Russian American Cultural Center 2009 Gala Exhibition: - “Homage to Diaghilev's Endearing Legacy”

Avant-garde performance Beyond the Mind

Elena Tamrucci (1898–1983), set design for "Coming Towards the Lightning" (ca.1960s) by Y. German

The Russian American Cultural Center celebrated their 11th Anniversary, and the success of its exhibition “Homage to Diaghilev’s Enduring Legacy, the final in a series of exhibitions sponsored by the Harriman Institute of Colombia University, with a gala reception and auction at the Ana Tzarev Gallery, 24 West 57th Street. The evening was a benefit for RACC’s Educational Programs, which includes an upcoming exhibit of emerging Russian-American artists, and their goal to establish a permanent museum in New York City.

Avant-garde performance Beyond the Mind

(L to R) Irina Churkina, wife of Vitaliy Churkin (Permanent Mission of Russia to the United Nations), RACC Director Dr. Regina Khidekel and journalist Natalya Belaya

Dr. Regina Khidekel, art historian, critic and curator of this extraordinary exhibition, which celebrates stage design, an often neglected major cultural movement of the 20th Century, founded the non-profit Russian American Cultural Center in 1998 to promote international understanding of Russian art and culture among the Russian speaking population of New York City, and other cultural communities.

John Kapon of Acker Auctions and Dr. Regina Khidekel introduce the art auction

Russian stage design exhibition Homage to Diaghilev’s Enduring Legacy: Rediscovered Gems of the 20th Century at Ana Tzarev Gallery

In the Soviet Union, from the 1960’s through the mid 1980’s, the stage was the only venue where experimentation with contemporary art trends was permitted, and easier to hide. Soviet stage designers were recognized internationally, and allowed to show their work outside the Soviet Union, attracting the most progressive artists from each generation who were instrumental in the conception and development of new art movements.

Nikolai Roerikh (1974-1947), costume design for "Le Sacre du Printemps" (1910-1913) by I. Stravinsky, Le Champs Elysse Theatre

Avant-garde performance Beyond the Mind

To quote Regina Khidekel “Though Theatre Design is a vital Russian art form, it is unrepresented today, because these designs are often carried out in “light media” such as watercolor or gouache on paper. Furthermore, in many countries, such as the United States, stage design is considered a bit player in comparison to the fine arts. Therefore, it was important for me to draw attention to the significant role that stage design and Russian stage design in particular, played in the development of twentieth century art”. The exhibition, and the catalog book: “Rediscovered Gems of the 20th Century” is the culmination of Regina Khidekel’s extensive research into works rescued from obscurity, by artists she had known, met or studied. “It was my big pleasure and an exciting challenge to find and identify the work of artists who were in small collections, some signed, sometimes not . . . artists who were unknown, forgotten or had died during the war. Not just Diaghilev, who was well known but others who had given their lives to the theater.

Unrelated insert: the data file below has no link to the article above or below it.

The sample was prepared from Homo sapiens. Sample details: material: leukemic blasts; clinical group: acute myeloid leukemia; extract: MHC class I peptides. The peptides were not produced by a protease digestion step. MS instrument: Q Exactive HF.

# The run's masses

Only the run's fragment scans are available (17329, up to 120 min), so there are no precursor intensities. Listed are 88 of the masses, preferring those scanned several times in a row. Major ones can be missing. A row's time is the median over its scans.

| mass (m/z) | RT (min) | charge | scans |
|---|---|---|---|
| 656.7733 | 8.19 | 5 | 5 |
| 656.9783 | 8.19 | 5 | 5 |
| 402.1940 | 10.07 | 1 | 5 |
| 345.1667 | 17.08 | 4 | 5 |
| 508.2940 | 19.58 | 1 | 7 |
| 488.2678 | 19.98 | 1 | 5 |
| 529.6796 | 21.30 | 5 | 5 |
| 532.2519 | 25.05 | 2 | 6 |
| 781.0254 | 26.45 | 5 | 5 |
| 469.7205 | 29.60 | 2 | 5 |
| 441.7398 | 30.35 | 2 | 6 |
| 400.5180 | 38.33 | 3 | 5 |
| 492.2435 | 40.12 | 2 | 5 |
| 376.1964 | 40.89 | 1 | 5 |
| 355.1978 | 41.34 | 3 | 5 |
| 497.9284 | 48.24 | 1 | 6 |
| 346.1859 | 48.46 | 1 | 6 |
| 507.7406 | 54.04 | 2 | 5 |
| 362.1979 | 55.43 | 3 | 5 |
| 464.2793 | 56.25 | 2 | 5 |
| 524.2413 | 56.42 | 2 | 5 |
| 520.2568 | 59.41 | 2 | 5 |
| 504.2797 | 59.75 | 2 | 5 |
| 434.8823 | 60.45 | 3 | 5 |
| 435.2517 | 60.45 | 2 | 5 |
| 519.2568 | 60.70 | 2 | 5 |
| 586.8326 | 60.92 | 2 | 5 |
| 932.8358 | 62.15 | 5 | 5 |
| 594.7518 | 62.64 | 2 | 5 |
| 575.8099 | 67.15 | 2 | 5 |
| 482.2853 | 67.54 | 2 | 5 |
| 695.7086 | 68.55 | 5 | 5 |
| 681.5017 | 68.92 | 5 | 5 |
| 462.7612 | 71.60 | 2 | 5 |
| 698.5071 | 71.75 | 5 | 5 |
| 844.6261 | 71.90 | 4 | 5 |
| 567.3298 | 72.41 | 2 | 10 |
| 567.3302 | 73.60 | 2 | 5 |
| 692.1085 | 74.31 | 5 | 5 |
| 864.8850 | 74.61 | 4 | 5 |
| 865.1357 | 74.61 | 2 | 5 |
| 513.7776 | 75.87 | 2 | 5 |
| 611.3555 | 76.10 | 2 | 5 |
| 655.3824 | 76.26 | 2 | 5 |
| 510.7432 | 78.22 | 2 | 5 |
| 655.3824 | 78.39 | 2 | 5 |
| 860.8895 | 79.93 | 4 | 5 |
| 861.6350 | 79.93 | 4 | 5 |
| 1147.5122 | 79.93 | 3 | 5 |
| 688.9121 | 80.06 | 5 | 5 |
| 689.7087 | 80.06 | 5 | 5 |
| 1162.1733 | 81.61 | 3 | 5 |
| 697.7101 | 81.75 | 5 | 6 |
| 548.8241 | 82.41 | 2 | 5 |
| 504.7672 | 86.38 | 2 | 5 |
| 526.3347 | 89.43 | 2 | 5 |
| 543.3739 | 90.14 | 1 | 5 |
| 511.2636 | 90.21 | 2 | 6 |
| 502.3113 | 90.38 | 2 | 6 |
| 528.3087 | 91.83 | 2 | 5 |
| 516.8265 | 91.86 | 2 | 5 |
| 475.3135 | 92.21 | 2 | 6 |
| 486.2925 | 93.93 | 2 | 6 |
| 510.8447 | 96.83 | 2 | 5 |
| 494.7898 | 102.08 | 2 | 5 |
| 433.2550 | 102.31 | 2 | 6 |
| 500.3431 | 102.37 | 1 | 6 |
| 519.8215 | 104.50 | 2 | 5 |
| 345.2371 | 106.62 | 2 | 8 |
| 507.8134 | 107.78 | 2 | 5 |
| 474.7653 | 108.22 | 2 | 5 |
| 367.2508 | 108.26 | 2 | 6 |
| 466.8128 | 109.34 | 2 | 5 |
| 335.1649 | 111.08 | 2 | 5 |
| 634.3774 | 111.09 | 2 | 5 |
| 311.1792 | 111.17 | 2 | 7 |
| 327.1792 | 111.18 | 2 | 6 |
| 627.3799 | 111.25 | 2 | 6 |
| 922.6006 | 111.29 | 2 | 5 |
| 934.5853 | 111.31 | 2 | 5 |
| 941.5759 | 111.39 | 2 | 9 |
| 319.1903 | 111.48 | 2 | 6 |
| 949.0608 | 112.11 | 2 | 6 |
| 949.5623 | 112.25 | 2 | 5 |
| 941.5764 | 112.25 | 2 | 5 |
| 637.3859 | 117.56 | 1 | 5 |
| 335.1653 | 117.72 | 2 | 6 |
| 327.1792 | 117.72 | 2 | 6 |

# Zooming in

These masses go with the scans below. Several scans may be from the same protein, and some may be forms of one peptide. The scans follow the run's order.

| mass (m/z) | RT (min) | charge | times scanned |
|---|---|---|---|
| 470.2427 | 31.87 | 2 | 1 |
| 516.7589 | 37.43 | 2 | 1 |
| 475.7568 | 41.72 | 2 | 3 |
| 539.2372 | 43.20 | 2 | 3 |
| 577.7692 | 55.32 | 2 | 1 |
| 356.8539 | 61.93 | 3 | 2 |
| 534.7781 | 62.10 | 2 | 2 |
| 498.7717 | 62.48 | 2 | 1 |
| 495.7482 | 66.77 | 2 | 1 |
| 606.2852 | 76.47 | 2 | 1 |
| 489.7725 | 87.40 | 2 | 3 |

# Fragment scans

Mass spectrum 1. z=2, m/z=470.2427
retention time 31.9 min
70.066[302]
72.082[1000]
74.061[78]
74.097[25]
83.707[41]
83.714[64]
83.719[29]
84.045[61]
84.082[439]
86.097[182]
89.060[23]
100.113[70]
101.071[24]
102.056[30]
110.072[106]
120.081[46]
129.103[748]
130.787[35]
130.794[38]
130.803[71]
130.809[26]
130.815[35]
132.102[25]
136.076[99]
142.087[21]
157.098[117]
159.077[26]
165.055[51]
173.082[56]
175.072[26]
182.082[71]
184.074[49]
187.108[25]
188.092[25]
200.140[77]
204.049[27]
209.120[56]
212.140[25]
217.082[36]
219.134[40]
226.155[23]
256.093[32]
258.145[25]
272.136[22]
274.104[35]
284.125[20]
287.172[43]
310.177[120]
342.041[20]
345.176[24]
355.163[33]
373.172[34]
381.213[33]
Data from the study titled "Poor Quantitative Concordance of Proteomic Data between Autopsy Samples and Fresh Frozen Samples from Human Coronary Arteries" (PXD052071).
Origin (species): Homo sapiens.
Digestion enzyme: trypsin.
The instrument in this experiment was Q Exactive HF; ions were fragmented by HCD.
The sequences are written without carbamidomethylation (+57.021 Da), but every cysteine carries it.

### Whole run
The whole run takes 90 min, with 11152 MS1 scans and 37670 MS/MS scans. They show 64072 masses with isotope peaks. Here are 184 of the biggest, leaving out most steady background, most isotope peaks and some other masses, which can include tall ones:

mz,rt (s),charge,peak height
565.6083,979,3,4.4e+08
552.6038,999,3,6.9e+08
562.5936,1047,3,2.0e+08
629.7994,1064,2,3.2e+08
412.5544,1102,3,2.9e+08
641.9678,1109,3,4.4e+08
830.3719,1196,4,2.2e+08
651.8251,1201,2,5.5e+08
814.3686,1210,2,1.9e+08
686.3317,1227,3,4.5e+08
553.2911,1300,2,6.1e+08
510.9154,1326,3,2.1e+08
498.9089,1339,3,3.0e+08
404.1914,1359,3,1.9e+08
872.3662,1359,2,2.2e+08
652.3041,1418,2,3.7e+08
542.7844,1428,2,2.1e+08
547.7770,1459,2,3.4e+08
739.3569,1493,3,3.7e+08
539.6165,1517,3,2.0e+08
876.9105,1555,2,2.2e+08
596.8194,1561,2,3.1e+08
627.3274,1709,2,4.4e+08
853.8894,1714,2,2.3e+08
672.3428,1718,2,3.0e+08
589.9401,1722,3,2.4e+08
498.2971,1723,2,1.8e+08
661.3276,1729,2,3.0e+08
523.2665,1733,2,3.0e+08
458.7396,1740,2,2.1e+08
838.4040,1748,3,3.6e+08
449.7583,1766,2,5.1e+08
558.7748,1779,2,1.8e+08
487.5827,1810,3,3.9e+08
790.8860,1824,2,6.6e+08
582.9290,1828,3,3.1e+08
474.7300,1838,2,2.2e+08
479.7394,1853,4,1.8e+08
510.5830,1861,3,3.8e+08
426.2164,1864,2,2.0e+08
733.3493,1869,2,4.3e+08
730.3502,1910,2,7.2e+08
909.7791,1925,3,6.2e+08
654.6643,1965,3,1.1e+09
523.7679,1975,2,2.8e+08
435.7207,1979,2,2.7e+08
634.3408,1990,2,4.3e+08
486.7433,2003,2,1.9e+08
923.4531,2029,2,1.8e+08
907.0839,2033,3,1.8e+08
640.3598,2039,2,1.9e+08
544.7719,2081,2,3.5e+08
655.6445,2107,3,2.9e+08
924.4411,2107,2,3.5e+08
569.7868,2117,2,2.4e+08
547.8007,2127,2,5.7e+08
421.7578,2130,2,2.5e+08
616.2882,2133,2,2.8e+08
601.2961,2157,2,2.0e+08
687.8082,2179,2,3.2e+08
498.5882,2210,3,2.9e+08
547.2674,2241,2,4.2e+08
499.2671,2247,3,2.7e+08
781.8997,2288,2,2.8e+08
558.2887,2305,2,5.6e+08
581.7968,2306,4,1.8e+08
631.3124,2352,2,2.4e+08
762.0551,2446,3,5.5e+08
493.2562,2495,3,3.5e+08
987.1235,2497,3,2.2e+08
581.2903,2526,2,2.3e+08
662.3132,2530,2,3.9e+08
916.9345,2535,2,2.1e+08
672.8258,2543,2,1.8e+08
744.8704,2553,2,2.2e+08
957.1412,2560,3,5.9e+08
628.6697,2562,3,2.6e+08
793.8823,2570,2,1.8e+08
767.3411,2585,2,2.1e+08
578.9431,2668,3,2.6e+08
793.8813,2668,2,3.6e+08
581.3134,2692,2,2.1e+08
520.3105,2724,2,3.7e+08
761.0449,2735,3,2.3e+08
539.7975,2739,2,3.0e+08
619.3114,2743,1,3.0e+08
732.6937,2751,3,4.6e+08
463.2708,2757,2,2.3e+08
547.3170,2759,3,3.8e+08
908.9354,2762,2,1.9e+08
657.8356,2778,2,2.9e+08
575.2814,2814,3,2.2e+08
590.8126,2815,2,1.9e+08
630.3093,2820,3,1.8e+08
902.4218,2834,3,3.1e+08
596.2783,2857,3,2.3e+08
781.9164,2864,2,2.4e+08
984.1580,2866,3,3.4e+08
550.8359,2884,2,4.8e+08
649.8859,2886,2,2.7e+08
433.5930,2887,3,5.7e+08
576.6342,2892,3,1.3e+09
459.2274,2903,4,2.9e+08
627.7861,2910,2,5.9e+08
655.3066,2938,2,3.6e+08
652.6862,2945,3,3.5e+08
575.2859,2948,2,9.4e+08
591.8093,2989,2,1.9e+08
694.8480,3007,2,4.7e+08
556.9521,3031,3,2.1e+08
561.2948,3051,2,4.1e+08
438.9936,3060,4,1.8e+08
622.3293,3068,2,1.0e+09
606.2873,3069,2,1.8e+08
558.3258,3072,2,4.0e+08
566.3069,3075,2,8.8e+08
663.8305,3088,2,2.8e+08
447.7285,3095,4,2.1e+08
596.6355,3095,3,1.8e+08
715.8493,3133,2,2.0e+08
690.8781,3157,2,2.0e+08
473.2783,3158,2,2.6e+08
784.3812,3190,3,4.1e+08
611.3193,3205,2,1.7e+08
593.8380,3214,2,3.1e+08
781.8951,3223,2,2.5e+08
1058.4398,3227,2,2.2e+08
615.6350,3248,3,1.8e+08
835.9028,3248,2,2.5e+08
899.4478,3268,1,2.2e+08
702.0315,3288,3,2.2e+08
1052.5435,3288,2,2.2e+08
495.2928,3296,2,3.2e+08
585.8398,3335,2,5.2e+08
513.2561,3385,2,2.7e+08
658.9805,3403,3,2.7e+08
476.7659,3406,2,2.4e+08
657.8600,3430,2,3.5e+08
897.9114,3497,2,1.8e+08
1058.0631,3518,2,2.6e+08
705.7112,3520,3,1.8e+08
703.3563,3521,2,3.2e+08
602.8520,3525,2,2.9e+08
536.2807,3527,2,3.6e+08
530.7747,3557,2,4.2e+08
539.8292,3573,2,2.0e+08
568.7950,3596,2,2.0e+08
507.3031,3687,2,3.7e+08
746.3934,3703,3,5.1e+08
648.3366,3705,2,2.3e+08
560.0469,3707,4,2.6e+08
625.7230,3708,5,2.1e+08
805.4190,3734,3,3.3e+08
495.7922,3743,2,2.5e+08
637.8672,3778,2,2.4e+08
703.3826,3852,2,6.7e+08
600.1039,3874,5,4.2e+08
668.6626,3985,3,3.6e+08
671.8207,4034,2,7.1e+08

(L to R) Artists George Tsypin and Georgi Meskhishvili

ala guests viewing the stage design exhibition

Highlights of the exhibit included works by: Nicholas Roerich, who was influenced by his passion for archeology, ancient rituals, folk art and his love for music, 1874-1947; Boris Erdman who favored the experimental and the eccentric, 1899-1960; Lazar Khidekel, one of the most important artists and architects of the Russian Avant-garde who also contributed to the theatre ,1904-1986; Mikhail Shcheglov, a painter, stage and film director whose imaginative vision inspired many directors and choreographers, 1934-1996; Tatiana Bruni, whose set and costume designs for ballet Bolt by Dmitry Shostakovich epitomized the theatrical Avant-garde of the 1930’s as Soviet Art grew increasingly representational; Igor Vuskovich, a 1924 graduate of the Odessa Art Institute, a master of colorful costume designs, 1920-2004; Ivan Sevastianov’s whimsical and evocative set designs, 1920-2004; and Nellie Polyakova, part of the wave of 1960’s artists and three time winner of the St. Petersburg Theater for Children Festival for her puppet productions.

Nikolai Akimov (1901-1968), stage design for "The Bat" (1948) by I. Strauss, Leningrad Theater of Musical Comedy

Nellie Polyakova, stage design for Leningrad Theater of Fairy Tale

The festive evening was animated and elegant; guests mingled on both floors of the magnificent Ana Tzarev gallery as they viewed the Stage Design Exhibition, sipped cocktails and dined on a buffet of delicious Russian delicacies, bid on auction treasures, and then watched a unique, riveting and graceful art performance that combined live music and Avant-garde theatre... created and executed by up and coming composers, musicians, dancers and singers.

Art auction audience

(L to R) John Kapon, owner of Acker Auctions, RACC Director Dr. Regina Khidekel and Alec Brook-Krasny, New York State Assembly

Honored guests included: Alec Brook-Krasny, New York State Assemblyman … Vitally I. Churkin, Permanent Representative of the Russian Federation to the United NationsSergey V. Garmonin, Consul General of the Russian Federation in New YorkYurly A. Sergeev, Permanent Representative of Ukraine to the United Nations … prominent artists, Grisha Bruskin, George Tsypin and Georgi Alexi Meskhish.

Russian stage design exhibition Homage to Diaghilev’s Enduring Legacy: Rediscovered Gems of the 20th Century at Ana Tzarev Gallery

Gala guests viewing the stage design exhibition

The Homage to Diaghilev” Catalog is available upon request.

For more info in future RACC events and exhibitions: 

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